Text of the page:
What is gerrymandering?
May 31, 2018 | 2055 views | 0 0 comments | 607 607 recommendations | email to a friend | print
By SOFIA BOSCHSJR/USC intern

At the crux of the debate surrounding the San Juan County redistricting is the loaded term gerrymandering.

The word “gerrymandering” comes from an instance in Massachusetts in 1812 in which Governor Elbridge Gerry produced irregular, salamander-shaped boundary maps in an attempt to exclude certain voters in his district.

In legal terms, gerrymandering occurs when voting districts are drawn in order to concentrate electoral dominance for a specific group of people. This also entails diluting the voting power of minority populations.

“The purposes of gerrymandering are to maximize the number of legislative seats that can be won by the political party in charge of redrawing the district boundaries, and to create ‘safe’ seats for the party’s incumbent legislators,” John Mackenzie of the University of Delaware said in his report on gerrymandering.

Gerrymandering is usually accomplished by either “cracking” or “packing” voters. “Cracking” occurs when voters are split up in an attempt to dilute their voting power, while “packing” is when a certain voter group is placed into a singular area or district, so that the group only has the majority in that one location.

In the case of Navajo Nation v. San Juan County, the Navajo Nation sued the County Commission shortly after it redistricted in 2011, on the grounds that the county violated voting rights acts and unconstitutionally drew lines based on race.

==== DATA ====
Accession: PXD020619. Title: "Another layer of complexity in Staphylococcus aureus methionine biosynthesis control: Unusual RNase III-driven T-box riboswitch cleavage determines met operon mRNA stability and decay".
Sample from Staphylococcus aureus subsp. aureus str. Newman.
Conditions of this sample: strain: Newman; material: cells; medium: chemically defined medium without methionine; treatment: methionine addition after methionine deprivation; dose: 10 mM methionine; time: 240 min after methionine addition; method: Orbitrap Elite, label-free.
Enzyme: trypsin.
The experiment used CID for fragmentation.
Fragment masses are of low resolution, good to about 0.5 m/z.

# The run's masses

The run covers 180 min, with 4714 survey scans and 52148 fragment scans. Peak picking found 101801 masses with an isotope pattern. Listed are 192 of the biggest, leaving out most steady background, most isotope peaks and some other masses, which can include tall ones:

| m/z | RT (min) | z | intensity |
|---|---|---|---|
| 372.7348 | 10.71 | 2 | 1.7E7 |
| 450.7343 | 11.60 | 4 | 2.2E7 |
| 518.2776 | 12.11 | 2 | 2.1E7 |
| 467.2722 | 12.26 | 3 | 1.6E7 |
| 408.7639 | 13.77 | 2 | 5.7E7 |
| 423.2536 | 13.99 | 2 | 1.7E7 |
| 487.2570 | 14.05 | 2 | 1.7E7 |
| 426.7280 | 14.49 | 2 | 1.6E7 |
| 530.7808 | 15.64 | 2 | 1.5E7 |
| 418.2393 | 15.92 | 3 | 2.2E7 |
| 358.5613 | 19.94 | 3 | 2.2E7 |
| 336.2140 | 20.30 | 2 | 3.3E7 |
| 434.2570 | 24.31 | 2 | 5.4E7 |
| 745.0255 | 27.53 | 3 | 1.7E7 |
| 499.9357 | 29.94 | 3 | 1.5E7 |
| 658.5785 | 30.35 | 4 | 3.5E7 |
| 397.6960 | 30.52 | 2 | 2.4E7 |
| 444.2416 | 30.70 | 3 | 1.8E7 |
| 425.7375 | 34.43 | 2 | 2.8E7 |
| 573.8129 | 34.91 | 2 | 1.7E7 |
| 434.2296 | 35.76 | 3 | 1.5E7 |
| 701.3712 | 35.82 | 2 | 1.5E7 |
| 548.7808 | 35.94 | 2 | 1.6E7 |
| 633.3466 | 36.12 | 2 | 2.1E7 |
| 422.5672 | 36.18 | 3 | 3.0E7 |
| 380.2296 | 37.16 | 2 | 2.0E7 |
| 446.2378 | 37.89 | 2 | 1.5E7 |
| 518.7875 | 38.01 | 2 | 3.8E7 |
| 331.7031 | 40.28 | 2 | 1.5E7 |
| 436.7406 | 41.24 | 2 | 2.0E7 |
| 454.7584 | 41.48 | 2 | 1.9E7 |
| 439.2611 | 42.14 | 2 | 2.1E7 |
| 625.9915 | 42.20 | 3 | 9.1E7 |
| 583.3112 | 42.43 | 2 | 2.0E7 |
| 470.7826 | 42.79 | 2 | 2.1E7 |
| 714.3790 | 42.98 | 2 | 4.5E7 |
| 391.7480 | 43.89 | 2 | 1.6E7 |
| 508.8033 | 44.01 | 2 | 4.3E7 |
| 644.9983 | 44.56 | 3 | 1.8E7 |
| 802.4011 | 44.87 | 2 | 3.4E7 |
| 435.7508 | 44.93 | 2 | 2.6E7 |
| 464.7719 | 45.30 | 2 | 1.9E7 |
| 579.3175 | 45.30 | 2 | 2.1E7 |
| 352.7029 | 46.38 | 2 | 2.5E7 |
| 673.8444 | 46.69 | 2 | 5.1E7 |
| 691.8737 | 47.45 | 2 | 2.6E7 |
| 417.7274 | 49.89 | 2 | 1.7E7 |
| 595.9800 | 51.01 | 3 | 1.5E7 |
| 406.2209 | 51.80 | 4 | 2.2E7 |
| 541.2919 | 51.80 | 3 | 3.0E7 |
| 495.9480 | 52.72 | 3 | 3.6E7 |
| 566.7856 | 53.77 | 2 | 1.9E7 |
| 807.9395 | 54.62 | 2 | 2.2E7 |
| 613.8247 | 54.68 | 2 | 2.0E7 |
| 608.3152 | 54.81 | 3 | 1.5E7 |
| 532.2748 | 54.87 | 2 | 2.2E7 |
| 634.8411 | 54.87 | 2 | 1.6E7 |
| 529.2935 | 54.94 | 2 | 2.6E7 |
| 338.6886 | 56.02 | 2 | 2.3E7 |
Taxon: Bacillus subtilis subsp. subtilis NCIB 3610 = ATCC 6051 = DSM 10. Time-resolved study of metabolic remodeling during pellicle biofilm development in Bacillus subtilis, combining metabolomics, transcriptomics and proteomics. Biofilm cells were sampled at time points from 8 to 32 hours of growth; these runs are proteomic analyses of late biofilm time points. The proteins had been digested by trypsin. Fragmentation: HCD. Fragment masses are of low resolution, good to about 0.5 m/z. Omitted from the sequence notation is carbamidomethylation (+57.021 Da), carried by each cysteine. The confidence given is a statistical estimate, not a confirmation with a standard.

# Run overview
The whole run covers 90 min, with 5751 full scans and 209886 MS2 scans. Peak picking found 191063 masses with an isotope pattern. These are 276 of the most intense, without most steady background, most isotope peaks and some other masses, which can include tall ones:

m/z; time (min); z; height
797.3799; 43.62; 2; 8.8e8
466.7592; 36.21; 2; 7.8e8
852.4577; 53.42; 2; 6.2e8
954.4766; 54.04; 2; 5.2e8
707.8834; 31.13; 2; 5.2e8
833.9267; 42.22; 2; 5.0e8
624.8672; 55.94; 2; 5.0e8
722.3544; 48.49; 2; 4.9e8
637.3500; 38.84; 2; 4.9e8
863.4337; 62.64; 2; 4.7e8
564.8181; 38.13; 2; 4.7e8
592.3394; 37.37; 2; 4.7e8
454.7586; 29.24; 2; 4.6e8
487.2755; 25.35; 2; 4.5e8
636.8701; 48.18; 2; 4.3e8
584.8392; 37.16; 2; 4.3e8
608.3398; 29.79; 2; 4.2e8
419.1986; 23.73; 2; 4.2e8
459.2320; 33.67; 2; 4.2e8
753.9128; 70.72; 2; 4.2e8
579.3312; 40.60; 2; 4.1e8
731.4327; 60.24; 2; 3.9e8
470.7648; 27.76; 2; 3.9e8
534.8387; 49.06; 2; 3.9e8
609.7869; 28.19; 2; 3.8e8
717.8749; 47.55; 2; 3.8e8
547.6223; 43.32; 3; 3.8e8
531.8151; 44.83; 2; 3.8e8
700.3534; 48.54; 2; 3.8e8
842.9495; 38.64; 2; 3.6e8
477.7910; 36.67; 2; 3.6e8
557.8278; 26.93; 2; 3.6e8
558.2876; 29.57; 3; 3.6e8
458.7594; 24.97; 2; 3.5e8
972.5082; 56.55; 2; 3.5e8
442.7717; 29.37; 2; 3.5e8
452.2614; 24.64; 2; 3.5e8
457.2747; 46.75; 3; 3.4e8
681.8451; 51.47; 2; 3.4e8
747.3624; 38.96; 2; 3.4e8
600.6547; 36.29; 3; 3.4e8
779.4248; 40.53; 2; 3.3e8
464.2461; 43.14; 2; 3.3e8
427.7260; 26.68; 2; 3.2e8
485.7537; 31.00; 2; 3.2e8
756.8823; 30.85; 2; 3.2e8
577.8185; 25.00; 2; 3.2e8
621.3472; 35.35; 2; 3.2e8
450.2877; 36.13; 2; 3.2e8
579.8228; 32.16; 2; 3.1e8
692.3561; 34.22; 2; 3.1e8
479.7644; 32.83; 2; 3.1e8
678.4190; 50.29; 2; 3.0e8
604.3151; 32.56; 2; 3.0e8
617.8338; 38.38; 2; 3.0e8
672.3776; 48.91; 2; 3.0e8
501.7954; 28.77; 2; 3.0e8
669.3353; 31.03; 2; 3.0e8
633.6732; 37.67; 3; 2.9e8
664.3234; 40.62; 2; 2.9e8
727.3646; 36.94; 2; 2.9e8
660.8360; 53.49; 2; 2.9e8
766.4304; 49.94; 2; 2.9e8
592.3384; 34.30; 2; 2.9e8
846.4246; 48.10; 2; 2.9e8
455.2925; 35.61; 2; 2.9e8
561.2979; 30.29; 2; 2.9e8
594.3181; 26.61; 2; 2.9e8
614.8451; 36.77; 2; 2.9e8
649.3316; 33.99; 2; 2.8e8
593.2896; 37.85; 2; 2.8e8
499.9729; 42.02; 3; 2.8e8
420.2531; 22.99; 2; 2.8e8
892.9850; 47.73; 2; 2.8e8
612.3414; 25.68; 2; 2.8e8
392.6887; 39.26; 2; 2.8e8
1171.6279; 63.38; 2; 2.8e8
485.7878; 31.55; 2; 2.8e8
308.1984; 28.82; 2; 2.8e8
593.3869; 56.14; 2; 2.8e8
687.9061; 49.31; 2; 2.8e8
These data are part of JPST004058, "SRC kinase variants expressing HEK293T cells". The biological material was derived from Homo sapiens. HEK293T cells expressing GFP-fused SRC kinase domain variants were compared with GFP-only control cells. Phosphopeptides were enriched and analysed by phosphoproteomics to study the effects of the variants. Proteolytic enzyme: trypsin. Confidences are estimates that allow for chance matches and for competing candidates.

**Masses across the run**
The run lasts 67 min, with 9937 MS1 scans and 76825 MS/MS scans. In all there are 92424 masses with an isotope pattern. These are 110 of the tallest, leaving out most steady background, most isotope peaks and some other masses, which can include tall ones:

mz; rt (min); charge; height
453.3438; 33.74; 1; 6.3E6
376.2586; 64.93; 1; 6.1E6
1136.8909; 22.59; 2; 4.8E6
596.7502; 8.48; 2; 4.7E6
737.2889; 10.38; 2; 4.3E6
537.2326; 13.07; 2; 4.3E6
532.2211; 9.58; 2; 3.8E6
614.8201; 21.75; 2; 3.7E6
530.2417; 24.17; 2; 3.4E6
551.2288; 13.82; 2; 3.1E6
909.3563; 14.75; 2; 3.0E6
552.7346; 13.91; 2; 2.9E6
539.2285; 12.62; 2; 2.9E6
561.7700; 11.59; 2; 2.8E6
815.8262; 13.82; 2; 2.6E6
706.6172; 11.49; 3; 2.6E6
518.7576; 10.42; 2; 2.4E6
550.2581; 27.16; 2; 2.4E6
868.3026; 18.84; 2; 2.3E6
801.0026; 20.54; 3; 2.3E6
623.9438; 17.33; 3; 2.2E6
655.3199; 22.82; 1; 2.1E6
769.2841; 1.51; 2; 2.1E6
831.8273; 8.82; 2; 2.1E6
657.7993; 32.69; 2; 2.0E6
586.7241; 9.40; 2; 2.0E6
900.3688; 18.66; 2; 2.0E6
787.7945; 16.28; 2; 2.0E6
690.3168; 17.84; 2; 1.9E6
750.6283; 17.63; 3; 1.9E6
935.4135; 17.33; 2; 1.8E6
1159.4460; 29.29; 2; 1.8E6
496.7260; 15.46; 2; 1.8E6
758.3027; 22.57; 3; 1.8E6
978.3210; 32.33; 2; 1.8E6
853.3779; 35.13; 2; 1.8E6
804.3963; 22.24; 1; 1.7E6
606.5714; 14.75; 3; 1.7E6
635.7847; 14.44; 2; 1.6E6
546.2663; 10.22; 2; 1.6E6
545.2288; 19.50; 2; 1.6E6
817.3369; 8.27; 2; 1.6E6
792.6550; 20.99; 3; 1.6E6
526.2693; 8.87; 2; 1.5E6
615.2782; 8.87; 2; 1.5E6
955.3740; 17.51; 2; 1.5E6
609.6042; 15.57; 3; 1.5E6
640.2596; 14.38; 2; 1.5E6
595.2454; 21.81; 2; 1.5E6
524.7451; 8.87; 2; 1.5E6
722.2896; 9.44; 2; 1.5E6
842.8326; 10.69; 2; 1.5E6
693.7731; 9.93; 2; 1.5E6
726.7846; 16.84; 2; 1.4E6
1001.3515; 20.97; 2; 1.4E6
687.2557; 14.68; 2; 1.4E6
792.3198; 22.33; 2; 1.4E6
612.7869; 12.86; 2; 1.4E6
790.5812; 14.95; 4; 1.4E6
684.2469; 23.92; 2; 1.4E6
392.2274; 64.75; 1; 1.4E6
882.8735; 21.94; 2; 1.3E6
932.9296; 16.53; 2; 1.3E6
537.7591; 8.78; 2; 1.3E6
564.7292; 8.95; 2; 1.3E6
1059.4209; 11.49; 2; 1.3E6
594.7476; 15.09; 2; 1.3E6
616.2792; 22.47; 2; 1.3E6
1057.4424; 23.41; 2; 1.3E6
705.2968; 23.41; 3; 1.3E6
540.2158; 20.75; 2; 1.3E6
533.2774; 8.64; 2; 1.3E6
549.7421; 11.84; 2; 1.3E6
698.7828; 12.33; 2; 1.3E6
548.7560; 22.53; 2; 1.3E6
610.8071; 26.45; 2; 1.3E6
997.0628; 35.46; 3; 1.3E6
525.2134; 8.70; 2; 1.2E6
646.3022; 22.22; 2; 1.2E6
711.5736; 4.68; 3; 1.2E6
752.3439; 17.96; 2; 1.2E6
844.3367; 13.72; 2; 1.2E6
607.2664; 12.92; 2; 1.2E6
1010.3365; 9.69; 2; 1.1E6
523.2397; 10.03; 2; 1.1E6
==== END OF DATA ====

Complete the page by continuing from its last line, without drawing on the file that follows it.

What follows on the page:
A federal court determined the Navajo Nation adequately proved that racial gerrymandering occurred.

In the 2017 U.S. Census, Native Americans made up the majority, 50.4 percent, of all San Juan County residents. Meanwhile, Native Americans only made up thirty percent of the former commission Districts 1 and 2. District 3 consisted of more than 92 percent Native Americans.

An expert appointed by the court found that the large concentration of Natives in District 3 suggests that the group was “packed” into the district. The court agreed this “packing” made it impossible for Native Americans to ever even have a shot at winning another commission district besides District 3.

“The dramatic concentration of Native Americans in District 3 is not an accident — it is the County Commission’s direct intention,” the court documents state.

The court ruled that the Navajo Nation and other plaintiffs proved that race was a “dominant and controlling consideration” when the county drew its district lines in 1986, and these lines were kept in place even after a minor revision of voting precincts in 2011.

The defendant, San Juan County, tried to argue in an appeal that the newly drawn boundaries were an instance of legislative political gerrymandering. In other words, that the new lines were drawn to ensure a Democratic win.

According to the court documents, however, there was not sufficient evidence proving that Navajo voters prefer Democratic candidates, that the court had “discriminatory intent,” or that there was an “issue of illegal packing of non-Navajo.”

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